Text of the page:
New Deal Needed for Gate Upgrade at Tucson Air Guard Base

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The Tucson Airport Authority board on Tuesday approved a long-awaited, seven-year joint use agreement for the Morris Air National Guard Base at Tucson International Airport that will allow the airport to recover more than $1 million in back fees.

But it’s back to the drawing board for a separate land agreement to allow the base and its host 162nd Wing to install a much-needed new main entry gate to be built off South Park Avenue south of East Valencia Road.

Last August, the TAA board approved a letter of intent to provide land for the new gate and relocate an existing aviation business hangar on the site.

But in February, the airport was informed that the proposed use of a “military construction cooperative agreement” to fund the relocation of an existing aerospace business hangar would not be legal because the funds would not be put to military use.

Col. Allen Kinnison, commander of the 162nd Wing Operations Group, told the TAA board the Guard would seek to buy 9.8 acres owned by the airport and 19 adjacent acres owned by the city of Tucson for the new gate, after the National Guard’s legal department rejected the earlier plan.

The current main gate to the Morris Air Guard Base on East Valencia Road is far below security standards and, with only a small area to allow cars to line up on the property, creates hazardous queues on Valencia as Guard personnel arrive.

The 162nd Wing is the Guard’s biggest F-16 fighter training base, with 80 aircraft and nearly 1,900 personnel, and it also hosts training for allied nations that fly the F-16. The base has an annual estimated economic impact of $383 million, including $94 million in payroll.

There is about one car crash per quarter at the gate, including a fender-bender just Tuesday morning, Kinnison said.

“It’s just wholly inadequate and has been identified as such since 2011,” Kinnison said.

Airport Authority President and CEO Bonnie Allin and several board members said they agree the gate is needed and support the Guard’s plan.

But they told Kinnison they remain concerned about the cost of the relocation of a hangar owned by Aerovation Inc. on the proposed gate site. The Tucson-based company has about 70 employees and provides aircraft modifications, engineering and related services to the aviation and defense industries.

Allin said that under federal regulations, the Guard should pay for the relocation and replacement of the company’s hangar, at no cost to Aerovation.

The company has invested more than $1.5 million in improvements to the hangar property as part of a long-term lease, the airport says.

But Kinnison said the Guard would be negotiating only the purchase of the property, which is owned by the city and leased to the airport, and it would be the airport’s responsibility to relocate Aerovation.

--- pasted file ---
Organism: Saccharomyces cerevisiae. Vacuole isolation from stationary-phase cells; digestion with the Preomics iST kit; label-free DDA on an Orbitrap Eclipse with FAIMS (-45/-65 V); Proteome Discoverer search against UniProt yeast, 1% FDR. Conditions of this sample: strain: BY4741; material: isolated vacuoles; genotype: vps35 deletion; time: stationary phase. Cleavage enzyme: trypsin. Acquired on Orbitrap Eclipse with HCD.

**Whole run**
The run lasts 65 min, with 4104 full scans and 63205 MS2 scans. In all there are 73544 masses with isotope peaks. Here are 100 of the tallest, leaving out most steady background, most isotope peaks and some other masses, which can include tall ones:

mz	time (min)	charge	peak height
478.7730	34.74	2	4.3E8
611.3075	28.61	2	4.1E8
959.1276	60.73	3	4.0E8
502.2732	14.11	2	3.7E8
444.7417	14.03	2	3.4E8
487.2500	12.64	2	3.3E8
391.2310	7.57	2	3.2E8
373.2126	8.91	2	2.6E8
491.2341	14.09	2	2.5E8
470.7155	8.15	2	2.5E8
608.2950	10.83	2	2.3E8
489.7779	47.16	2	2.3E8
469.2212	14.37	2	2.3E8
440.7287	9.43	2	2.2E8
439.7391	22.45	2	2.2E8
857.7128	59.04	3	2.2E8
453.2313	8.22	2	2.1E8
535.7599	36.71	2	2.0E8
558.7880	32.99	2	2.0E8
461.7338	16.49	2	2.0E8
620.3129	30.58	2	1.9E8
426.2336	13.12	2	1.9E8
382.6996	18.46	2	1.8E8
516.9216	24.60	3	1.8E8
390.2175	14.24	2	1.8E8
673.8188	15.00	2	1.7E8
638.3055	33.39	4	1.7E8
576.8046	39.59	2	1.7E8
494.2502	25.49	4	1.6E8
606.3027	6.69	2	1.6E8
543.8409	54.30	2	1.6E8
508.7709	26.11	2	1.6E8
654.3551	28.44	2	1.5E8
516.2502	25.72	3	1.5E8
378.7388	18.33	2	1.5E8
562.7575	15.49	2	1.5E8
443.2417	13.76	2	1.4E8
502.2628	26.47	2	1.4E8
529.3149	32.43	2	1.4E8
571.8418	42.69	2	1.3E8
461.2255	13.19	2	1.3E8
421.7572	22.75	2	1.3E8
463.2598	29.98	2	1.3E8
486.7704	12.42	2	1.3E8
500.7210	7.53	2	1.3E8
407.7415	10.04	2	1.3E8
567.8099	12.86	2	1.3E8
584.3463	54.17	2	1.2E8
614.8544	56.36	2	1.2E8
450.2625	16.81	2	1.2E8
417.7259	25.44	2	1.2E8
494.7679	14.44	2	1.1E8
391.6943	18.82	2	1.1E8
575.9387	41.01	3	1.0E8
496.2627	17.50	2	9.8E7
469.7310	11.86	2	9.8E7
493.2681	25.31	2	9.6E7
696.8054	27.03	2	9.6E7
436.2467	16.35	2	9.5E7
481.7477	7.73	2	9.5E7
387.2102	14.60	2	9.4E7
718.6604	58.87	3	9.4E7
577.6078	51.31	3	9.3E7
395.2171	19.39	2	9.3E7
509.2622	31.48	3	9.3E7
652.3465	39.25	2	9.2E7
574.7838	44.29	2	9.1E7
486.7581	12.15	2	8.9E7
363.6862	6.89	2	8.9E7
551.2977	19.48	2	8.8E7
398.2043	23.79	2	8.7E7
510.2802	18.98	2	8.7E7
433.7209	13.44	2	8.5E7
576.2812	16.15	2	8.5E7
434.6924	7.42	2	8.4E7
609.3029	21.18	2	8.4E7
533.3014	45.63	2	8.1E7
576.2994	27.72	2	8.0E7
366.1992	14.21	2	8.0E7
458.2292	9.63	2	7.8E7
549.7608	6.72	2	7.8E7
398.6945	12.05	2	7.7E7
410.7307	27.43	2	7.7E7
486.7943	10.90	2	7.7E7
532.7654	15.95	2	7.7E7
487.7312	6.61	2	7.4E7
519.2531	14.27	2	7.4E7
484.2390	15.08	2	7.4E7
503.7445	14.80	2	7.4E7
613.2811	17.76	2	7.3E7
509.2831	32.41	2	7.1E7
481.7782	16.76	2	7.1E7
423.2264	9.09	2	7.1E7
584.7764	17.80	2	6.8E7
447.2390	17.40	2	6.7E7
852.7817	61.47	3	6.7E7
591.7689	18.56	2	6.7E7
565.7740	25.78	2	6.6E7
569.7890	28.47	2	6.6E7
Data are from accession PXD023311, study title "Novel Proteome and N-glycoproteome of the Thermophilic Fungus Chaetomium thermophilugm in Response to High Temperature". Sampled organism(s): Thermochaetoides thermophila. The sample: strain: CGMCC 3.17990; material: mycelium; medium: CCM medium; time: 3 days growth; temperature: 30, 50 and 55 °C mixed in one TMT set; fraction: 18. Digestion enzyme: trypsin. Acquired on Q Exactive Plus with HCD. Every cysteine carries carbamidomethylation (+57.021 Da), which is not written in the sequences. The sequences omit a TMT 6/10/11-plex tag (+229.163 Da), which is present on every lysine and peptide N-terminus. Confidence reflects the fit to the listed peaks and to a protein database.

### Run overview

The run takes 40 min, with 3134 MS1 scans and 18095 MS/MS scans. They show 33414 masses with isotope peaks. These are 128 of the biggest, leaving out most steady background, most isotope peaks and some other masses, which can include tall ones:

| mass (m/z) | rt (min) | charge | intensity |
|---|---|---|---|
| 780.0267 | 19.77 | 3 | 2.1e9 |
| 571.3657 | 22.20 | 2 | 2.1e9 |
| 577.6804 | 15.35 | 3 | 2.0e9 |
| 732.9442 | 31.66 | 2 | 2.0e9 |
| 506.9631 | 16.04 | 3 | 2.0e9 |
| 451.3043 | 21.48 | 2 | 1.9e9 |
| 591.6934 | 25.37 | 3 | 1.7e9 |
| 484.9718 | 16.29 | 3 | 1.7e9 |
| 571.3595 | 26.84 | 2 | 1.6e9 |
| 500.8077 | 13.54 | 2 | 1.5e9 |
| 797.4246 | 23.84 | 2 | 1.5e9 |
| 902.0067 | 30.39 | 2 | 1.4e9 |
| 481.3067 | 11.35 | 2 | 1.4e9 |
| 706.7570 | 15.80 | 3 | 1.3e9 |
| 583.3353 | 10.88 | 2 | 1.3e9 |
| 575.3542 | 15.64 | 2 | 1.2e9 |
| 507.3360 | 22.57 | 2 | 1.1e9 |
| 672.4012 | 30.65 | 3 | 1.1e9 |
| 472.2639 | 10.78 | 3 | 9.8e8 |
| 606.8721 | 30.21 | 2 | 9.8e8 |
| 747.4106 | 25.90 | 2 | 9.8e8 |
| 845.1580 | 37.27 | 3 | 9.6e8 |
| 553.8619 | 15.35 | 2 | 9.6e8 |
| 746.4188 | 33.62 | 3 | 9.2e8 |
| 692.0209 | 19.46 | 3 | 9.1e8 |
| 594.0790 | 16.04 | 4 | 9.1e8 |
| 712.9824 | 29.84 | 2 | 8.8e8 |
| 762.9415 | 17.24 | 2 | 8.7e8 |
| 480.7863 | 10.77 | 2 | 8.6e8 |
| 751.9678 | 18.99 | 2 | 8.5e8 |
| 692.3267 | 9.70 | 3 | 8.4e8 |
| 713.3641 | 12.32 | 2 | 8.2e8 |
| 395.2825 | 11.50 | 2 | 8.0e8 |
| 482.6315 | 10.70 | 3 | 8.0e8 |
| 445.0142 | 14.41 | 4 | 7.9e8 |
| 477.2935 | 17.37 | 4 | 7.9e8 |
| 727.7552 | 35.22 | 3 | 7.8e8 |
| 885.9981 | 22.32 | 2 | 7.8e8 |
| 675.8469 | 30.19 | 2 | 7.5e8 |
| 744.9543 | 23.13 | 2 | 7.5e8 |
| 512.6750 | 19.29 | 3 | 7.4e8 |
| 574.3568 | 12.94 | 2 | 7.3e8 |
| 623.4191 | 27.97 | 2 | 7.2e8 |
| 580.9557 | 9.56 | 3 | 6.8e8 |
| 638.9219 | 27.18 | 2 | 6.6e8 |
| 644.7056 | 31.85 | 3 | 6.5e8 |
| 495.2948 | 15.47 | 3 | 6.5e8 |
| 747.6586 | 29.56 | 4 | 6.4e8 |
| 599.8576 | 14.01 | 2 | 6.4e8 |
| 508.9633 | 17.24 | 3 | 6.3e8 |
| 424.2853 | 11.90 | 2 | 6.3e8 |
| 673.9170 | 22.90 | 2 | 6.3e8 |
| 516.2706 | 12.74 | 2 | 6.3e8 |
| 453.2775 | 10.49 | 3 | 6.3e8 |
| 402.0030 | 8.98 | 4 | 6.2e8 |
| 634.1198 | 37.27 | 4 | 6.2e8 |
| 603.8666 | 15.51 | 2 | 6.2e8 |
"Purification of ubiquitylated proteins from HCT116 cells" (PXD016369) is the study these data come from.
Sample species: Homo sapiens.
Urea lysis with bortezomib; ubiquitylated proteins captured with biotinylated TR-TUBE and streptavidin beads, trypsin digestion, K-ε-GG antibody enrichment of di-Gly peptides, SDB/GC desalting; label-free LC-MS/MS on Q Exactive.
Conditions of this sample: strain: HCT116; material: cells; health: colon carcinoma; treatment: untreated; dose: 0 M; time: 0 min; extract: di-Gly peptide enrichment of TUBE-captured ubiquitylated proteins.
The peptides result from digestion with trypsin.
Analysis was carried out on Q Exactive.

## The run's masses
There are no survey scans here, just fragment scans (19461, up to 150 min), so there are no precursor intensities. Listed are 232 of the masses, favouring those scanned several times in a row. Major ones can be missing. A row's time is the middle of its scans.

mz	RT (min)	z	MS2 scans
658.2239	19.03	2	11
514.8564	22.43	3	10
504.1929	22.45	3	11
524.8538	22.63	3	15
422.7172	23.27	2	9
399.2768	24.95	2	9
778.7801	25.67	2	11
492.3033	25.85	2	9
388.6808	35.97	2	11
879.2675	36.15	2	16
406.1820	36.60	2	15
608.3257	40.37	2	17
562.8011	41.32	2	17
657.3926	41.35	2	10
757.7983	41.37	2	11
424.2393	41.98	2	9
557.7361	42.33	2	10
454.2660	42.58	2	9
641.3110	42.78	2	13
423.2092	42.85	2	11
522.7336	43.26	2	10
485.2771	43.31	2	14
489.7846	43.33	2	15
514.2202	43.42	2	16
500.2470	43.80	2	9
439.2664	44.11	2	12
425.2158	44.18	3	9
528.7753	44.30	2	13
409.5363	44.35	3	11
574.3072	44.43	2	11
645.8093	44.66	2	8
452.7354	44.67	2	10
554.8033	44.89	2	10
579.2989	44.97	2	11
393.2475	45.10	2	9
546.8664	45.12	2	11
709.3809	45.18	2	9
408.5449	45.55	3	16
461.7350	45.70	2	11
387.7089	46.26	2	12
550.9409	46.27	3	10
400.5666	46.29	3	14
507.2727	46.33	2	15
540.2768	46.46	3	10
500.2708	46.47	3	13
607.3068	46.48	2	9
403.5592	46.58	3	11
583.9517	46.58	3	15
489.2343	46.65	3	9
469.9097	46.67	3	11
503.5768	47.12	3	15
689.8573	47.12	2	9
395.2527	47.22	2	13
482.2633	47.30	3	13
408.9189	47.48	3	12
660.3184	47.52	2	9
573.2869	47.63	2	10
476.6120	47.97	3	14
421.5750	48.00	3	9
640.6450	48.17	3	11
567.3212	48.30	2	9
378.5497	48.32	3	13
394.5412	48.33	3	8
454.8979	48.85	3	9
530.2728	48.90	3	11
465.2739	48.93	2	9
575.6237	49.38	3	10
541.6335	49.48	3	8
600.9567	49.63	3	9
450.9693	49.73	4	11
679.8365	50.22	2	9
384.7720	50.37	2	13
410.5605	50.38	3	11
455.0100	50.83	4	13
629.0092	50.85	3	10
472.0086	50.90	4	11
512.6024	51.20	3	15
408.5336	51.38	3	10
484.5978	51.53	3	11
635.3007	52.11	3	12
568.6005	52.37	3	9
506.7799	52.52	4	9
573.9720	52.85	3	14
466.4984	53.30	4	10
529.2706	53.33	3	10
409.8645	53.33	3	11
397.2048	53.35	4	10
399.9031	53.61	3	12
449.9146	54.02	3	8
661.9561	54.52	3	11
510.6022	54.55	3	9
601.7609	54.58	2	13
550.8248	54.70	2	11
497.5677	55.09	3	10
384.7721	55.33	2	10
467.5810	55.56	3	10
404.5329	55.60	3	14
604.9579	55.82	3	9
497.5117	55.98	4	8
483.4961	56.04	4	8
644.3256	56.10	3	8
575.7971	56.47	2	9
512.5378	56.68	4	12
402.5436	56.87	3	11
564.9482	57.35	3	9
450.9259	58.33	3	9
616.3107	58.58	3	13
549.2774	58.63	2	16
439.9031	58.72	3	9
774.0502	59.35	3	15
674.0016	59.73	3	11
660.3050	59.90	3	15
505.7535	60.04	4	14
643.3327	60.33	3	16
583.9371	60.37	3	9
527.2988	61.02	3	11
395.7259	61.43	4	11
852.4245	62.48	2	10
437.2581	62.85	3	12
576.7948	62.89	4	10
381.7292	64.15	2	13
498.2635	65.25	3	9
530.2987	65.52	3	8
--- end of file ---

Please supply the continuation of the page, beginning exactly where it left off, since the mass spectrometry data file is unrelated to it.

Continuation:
Kinnison said he doubts the appraised value of the land and hangar would cover the replacement cost, though it may come close.

With design and construction expected to take two years, Aerovation and the airport would have time to plan to relocate the business, Kinnison said.

Marc Hewitt, chief of the Air National Guard Asset Management Division, said via a phone link that the service would base its purchase offer on the appraised value of the property and structures as determined by the Army Corps of Engineers.

“There may be some room for negotiations, but the starting point is the appraised value,” he said.

Airport Authority board chair Lisa Lovallo and member Bruce Dusenberry said keeping Aerovation in business is a major priority for the airport.

“We want to see the new gate happen, we want the airfield to be safe and we want Aerovation to have a thriving business,” Lovallo said, adding that the airport already has identified new space for the business.

Allin said many issues now need to be addressed to come up with a new agreement.

“This is a completely different situation and will require us to go back and rework this,” she said, adding that disposal of airport land must be approved by the Federal Aviation Administration.


The joint use agreement approved Tuesday is the first since the last agreement expired in September 2014, so the new pact retroactively covers about $1.5 million in unpaid fees and carries through to September 2021.

Based on the 162nd Wing’s proportionate use of the airport, the use fees total about 18.5 percent of TIA’s airfield maintenance costs, starting at $390,501 for the first year and increasing 3 percent annually through the life of the agreement, to about $466,000 by 2021, the airport said.

But the National Guard has said it can no longer pay for the use of TIA by other, itinerant military aircraft, so those users will be tracked by the airport with the Guard’s help and billed separately.

The change was the result of a finding by the National Guard Bureau that it could not directly pay use fees for visiting units.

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